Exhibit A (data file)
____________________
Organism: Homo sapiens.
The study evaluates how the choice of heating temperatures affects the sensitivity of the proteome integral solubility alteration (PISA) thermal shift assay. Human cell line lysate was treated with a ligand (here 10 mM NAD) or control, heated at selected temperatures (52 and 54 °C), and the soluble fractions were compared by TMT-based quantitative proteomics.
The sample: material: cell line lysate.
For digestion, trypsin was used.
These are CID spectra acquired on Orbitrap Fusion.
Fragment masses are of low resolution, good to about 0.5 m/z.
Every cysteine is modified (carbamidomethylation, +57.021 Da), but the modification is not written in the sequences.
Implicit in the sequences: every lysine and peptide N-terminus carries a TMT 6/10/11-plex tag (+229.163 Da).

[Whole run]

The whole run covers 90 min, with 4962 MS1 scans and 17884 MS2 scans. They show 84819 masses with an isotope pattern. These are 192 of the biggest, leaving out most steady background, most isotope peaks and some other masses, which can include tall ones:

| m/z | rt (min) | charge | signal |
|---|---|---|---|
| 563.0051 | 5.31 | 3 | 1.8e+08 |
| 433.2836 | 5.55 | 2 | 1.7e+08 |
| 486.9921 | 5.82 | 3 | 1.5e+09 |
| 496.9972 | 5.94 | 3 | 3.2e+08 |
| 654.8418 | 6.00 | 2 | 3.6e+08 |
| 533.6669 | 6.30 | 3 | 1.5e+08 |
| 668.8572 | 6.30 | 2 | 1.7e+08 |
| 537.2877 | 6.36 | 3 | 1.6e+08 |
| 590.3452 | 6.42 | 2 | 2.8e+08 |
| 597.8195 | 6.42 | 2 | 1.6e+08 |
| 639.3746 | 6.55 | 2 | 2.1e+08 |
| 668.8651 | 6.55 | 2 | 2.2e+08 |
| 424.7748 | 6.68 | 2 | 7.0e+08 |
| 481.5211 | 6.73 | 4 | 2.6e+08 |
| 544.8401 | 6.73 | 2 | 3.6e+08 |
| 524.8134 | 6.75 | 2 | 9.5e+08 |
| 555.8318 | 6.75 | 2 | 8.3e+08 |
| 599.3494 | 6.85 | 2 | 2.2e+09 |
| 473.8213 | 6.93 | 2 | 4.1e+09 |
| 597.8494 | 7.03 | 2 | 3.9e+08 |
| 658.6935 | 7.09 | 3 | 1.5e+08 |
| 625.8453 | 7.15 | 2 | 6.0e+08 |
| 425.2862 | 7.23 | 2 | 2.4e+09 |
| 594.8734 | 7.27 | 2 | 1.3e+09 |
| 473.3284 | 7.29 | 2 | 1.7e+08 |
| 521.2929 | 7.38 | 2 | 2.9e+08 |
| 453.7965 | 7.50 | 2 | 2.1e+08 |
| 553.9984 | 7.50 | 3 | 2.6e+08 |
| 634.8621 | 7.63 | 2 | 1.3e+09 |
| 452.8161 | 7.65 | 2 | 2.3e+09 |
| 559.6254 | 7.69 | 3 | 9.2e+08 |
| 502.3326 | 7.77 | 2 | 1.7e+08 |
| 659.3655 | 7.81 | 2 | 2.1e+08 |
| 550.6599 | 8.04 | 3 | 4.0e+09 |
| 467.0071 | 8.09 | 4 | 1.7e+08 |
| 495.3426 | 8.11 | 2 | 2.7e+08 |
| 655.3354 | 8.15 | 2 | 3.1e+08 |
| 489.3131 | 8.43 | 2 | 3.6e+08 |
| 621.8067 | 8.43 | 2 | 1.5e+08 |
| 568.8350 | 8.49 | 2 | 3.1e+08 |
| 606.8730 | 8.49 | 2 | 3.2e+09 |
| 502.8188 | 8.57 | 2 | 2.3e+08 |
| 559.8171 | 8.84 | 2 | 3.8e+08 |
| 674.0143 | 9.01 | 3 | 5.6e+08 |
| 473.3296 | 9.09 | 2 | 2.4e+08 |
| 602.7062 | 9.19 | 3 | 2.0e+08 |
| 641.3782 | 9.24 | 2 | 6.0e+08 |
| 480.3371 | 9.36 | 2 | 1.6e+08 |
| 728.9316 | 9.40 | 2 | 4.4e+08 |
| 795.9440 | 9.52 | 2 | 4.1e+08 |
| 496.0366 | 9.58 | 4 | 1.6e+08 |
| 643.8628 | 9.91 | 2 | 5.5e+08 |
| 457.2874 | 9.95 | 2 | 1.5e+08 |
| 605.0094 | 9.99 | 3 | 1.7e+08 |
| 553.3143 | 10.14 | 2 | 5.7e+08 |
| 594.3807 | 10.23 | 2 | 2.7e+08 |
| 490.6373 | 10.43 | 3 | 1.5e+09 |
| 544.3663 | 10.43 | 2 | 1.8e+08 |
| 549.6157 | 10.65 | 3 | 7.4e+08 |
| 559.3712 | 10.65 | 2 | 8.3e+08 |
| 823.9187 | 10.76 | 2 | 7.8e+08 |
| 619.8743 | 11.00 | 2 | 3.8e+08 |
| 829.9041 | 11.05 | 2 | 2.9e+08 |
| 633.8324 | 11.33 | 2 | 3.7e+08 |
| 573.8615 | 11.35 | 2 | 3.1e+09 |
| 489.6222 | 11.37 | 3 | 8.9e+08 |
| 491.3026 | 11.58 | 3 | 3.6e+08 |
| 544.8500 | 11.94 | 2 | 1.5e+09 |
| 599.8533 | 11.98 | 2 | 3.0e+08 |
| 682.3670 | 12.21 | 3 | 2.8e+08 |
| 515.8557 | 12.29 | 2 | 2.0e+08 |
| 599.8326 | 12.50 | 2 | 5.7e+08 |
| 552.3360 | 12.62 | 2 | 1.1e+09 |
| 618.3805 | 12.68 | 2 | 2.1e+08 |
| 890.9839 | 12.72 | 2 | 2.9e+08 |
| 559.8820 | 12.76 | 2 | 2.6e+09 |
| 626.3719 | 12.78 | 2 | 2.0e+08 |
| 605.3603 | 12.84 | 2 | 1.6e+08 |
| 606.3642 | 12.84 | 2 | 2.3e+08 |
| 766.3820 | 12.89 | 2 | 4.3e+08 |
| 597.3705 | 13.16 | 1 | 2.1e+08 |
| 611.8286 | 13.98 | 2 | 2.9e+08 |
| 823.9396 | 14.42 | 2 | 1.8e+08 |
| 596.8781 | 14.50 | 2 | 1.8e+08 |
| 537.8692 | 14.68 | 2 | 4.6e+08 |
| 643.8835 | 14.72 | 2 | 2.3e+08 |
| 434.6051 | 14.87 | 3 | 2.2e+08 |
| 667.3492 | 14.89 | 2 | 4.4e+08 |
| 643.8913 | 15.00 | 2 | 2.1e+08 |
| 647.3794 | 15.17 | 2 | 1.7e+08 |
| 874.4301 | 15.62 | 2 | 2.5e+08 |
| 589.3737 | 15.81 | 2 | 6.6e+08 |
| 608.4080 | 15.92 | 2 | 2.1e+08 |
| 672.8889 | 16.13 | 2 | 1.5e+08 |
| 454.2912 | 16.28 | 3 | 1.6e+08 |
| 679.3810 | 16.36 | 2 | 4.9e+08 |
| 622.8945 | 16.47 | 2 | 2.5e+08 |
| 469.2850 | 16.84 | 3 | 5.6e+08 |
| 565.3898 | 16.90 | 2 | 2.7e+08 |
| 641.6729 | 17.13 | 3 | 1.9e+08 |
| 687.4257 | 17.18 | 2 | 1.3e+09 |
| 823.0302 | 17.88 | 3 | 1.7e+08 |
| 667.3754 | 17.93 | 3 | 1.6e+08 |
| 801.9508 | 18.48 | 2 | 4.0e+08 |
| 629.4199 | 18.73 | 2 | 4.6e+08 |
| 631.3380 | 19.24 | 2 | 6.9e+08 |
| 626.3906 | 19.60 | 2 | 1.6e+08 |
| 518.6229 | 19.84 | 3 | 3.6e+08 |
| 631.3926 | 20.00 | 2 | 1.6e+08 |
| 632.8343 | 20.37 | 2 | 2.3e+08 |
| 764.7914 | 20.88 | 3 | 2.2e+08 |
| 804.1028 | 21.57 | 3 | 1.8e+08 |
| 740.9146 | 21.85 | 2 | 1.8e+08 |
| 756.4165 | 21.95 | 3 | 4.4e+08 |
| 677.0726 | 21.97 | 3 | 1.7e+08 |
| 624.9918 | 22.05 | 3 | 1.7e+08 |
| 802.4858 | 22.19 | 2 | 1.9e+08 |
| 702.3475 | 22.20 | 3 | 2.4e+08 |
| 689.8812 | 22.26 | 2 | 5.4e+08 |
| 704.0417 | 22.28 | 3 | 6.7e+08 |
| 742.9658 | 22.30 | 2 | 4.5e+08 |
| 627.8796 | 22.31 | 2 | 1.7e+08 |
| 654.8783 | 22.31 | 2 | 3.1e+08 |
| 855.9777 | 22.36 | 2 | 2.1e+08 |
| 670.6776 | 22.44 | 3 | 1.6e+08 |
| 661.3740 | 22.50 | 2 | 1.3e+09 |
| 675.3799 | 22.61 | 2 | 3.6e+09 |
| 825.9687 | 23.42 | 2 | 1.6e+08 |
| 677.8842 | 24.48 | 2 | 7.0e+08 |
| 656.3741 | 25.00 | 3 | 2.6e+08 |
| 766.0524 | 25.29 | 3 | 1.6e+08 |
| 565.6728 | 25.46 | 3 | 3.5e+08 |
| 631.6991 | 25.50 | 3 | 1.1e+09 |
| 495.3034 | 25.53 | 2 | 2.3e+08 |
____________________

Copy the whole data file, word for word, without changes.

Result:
Organism: Homo sapiens.
The study evaluates how the choice of heating temperatures affects the sensitivity of the proteome integral solubility alteration (PISA) thermal shift assay. Human cell line lysate was treated with a ligand (here 10 mM NAD) or control, heated at selected temperatures (52 and 54 °C), and the soluble fractions were compared by TMT-based quantitative proteomics.
The sample: material: cell line lysate.
For digestion, trypsin was used.
These are CID spectra acquired on Orbitrap Fusion.
Fragment masses are of low resolution, good to about 0.5 m/z.
Every cysteine is modified (carbamidomethylation, +57.021 Da), but the modification is not written in the sequences.
Implicit in the sequences: every lysine and peptide N-terminus carries a TMT 6/10/11-plex tag (+229.163 Da).

[Whole run]

The whole run covers 90 min, with 4962 MS1 scans and 17884 MS2 scans. They show 84819 masses with an isotope pattern. These are 192 of the biggest, leaving out most steady background, most isotope peaks and some other masses, which can include tall ones:

| m/z | rt (min) | charge | signal |
|---|---|---|---|
| 563.0051 | 5.31 | 3 | 1.8e+08 |
| 433.2836 | 5.55 | 2 | 1.7e+08 |
| 486.9921 | 5.82 | 3 | 1.5e+09 |
| 496.9972 | 5.94 | 3 | 3.2e+08 |
| 654.8418 | 6.00 | 2 | 3.6e+08 |
| 533.6669 | 6.30 | 3 | 1.5e+08 |
| 668.8572 | 6.30 | 2 | 1.7e+08 |
| 537.2877 | 6.36 | 3 | 1.6e+08 |
| 590.3452 | 6.42 | 2 | 2.8e+08 |
| 597.8195 | 6.42 | 2 | 1.6e+08 |
| 639.3746 | 6.55 | 2 | 2.1e+08 |
| 668.8651 | 6.55 | 2 | 2.2e+08 |
| 424.7748 | 6.68 | 2 | 7.0e+08 |
| 481.5211 | 6.73 | 4 | 2.6e+08 |
| 544.8401 | 6.73 | 2 | 3.6e+08 |
| 524.8134 | 6.75 | 2 | 9.5e+08 |
| 555.8318 | 6.75 | 2 | 8.3e+08 |
| 599.3494 | 6.85 | 2 | 2.2e+09 |
| 473.8213 | 6.93 | 2 | 4.1e+09 |
| 597.8494 | 7.03 | 2 | 3.9e+08 |
| 658.6935 | 7.09 | 3 | 1.5e+08 |
| 625.8453 | 7.15 | 2 | 6.0e+08 |
| 425.2862 | 7.23 | 2 | 2.4e+09 |
| 594.8734 | 7.27 | 2 | 1.3e+09 |
| 473.3284 | 7.29 | 2 | 1.7e+08 |
| 521.2929 | 7.38 | 2 | 2.9e+08 |
| 453.7965 | 7.50 | 2 | 2.1e+08 |
| 553.9984 | 7.50 | 3 | 2.6e+08 |
| 634.8621 | 7.63 | 2 | 1.3e+09 |
| 452.8161 | 7.65 | 2 | 2.3e+09 |
| 559.6254 | 7.69 | 3 | 9.2e+08 |
| 502.3326 | 7.77 | 2 | 1.7e+08 |
| 659.3655 | 7.81 | 2 | 2.1e+08 |
| 550.6599 | 8.04 | 3 | 4.0e+09 |
| 467.0071 | 8.09 | 4 | 1.7e+08 |
| 495.3426 | 8.11 | 2 | 2.7e+08 |
| 655.3354 | 8.15 | 2 | 3.1e+08 |
| 489.3131 | 8.43 | 2 | 3.6e+08 |
| 621.8067 | 8.43 | 2 | 1.5e+08 |
| 568.8350 | 8.49 | 2 | 3.1e+08 |
| 606.8730 | 8.49 | 2 | 3.2e+09 |
| 502.8188 | 8.57 | 2 | 2.3e+08 |
| 559.8171 | 8.84 | 2 | 3.8e+08 |
| 674.0143 | 9.01 | 3 | 5.6e+08 |
| 473.3296 | 9.09 | 2 | 2.4e+08 |
| 602.7062 | 9.19 | 3 | 2.0e+08 |
| 641.3782 | 9.24 | 2 | 6.0e+08 |
| 480.3371 | 9.36 | 2 | 1.6e+08 |
| 728.9316 | 9.40 | 2 | 4.4e+08 |
| 795.9440 | 9.52 | 2 | 4.1e+08 |
| 496.0366 | 9.58 | 4 | 1.6e+08 |
| 643.8628 | 9.91 | 2 | 5.5e+08 |
| 457.2874 | 9.95 | 2 | 1.5e+08 |
| 605.0094 | 9.99 | 3 | 1.7e+08 |
| 553.3143 | 10.14 | 2 | 5.7e+08 |
| 594.3807 | 10.23 | 2 | 2.7e+08 |
| 490.6373 | 10.43 | 3 | 1.5e+09 |
| 544.3663 | 10.43 | 2 | 1.8e+08 |
| 549.6157 | 10.65 | 3 | 7.4e+08 |
| 559.3712 | 10.65 | 2 | 8.3e+08 |
| 823.9187 | 10.76 | 2 | 7.8e+08 |
| 619.8743 | 11.00 | 2 | 3.8e+08 |
| 829.9041 | 11.05 | 2 | 2.9e+08 |
| 633.8324 | 11.33 | 2 | 3.7e+08 |
| 573.8615 | 11.35 | 2 | 3.1e+09 |
| 489.6222 | 11.37 | 3 | 8.9e+08 |
| 491.3026 | 11.58 | 3 | 3.6e+08 |
| 544.8500 | 11.94 | 2 | 1.5e+09 |
| 599.8533 | 11.98 | 2 | 3.0e+08 |
| 682.3670 | 12.21 | 3 | 2.8e+08 |
| 515.8557 | 12.29 | 2 | 2.0e+08 |
| 599.8326 | 12.50 | 2 | 5.7e+08 |
| 552.3360 | 12.62 | 2 | 1.1e+09 |
| 618.3805 | 12.68 | 2 | 2.1e+08 |
| 890.9839 | 12.72 | 2 | 2.9e+08 |
| 559.8820 | 12.76 | 2 | 2.6e+09 |
| 626.3719 | 12.78 | 2 | 2.0e+08 |
| 605.3603 | 12.84 | 2 | 1.6e+08 |
| 606.3642 | 12.84 | 2 | 2.3e+08 |
| 766.3820 | 12.89 | 2 | 4.3e+08 |
| 597.3705 | 13.16 | 1 | 2.1e+08 |
| 611.8286 | 13.98 | 2 | 2.9e+08 |
| 823.9396 | 14.42 | 2 | 1.8e+08 |
| 596.8781 | 14.50 | 2 | 1.8e+08 |
| 537.8692 | 14.68 | 2 | 4.6e+08 |
| 643.8835 | 14.72 | 2 | 2.3e+08 |
| 434.6051 | 14.87 | 3 | 2.2e+08 |
| 667.3492 | 14.89 | 2 | 4.4e+08 |
| 643.8913 | 15.00 | 2 | 2.1e+08 |
| 647.3794 | 15.17 | 2 | 1.7e+08 |
| 874.4301 | 15.62 | 2 | 2.5e+08 |
| 589.3737 | 15.81 | 2 | 6.6e+08 |
| 608.4080 | 15.92 | 2 | 2.1e+08 |
| 672.8889 | 16.13 | 2 | 1.5e+08 |
| 454.2912 | 16.28 | 3 | 1.6e+08 |
| 679.3810 | 16.36 | 2 | 4.9e+08 |
| 622.8945 | 16.47 | 2 | 2.5e+08 |
| 469.2850 | 16.84 | 3 | 5.6e+08 |
| 565.3898 | 16.90 | 2 | 2.7e+08 |
| 641.6729 | 17.13 | 3 | 1.9e+08 |
| 687.4257 | 17.18 | 2 | 1.3e+09 |
| 823.0302 | 17.88 | 3 | 1.7e+08 |
| 667.3754 | 17.93 | 3 | 1.6e+08 |
| 801.9508 | 18.48 | 2 | 4.0e+08 |
| 629.4199 | 18.73 | 2 | 4.6e+08 |
| 631.3380 | 19.24 | 2 | 6.9e+08 |
| 626.3906 | 19.60 | 2 | 1.6e+08 |
| 518.6229 | 19.84 | 3 | 3.6e+08 |
| 631.3926 | 20.00 | 2 | 1.6e+08 |
| 632.8343 | 20.37 | 2 | 2.3e+08 |
| 764.7914 | 20.88 | 3 | 2.2e+08 |
| 804.1028 | 21.57 | 3 | 1.8e+08 |
| 740.9146 | 21.85 | 2 | 1.8e+08 |
| 756.4165 | 21.95 | 3 | 4.4e+08 |
| 677.0726 | 21.97 | 3 | 1.7e+08 |
| 624.9918 | 22.05 | 3 | 1.7e+08 |
| 802.4858 | 22.19 | 2 | 1.9e+08 |
| 702.3475 | 22.20 | 3 | 2.4e+08 |
| 689.8812 | 22.26 | 2 | 5.4e+08 |
| 704.0417 | 22.28 | 3 | 6.7e+08 |
| 742.9658 | 22.30 | 2 | 4.5e+08 |
| 627.8796 | 22.31 | 2 | 1.7e+08 |
| 654.8783 | 22.31 | 2 | 3.1e+08 |
| 855.9777 | 22.36 | 2 | 2.1e+08 |
| 670.6776 | 22.44 | 3 | 1.6e+08 |
| 661.3740 | 22.50 | 2 | 1.3e+09 |
| 675.3799 | 22.61 | 2 | 3.6e+09 |
| 825.9687 | 23.42 | 2 | 1.6e+08 |
| 677.8842 | 24.48 | 2 | 7.0e+08 |
| 656.3741 | 25.00 | 3 | 2.6e+08 |
| 766.0524 | 25.29 | 3 | 1.6e+08 |
| 565.6728 | 25.46 | 3 | 3.5e+08 |
| 631.6991 | 25.50 | 3 | 1.1e+09 |
| 495.3034 | 25.53 | 2 | 2.3e+08 |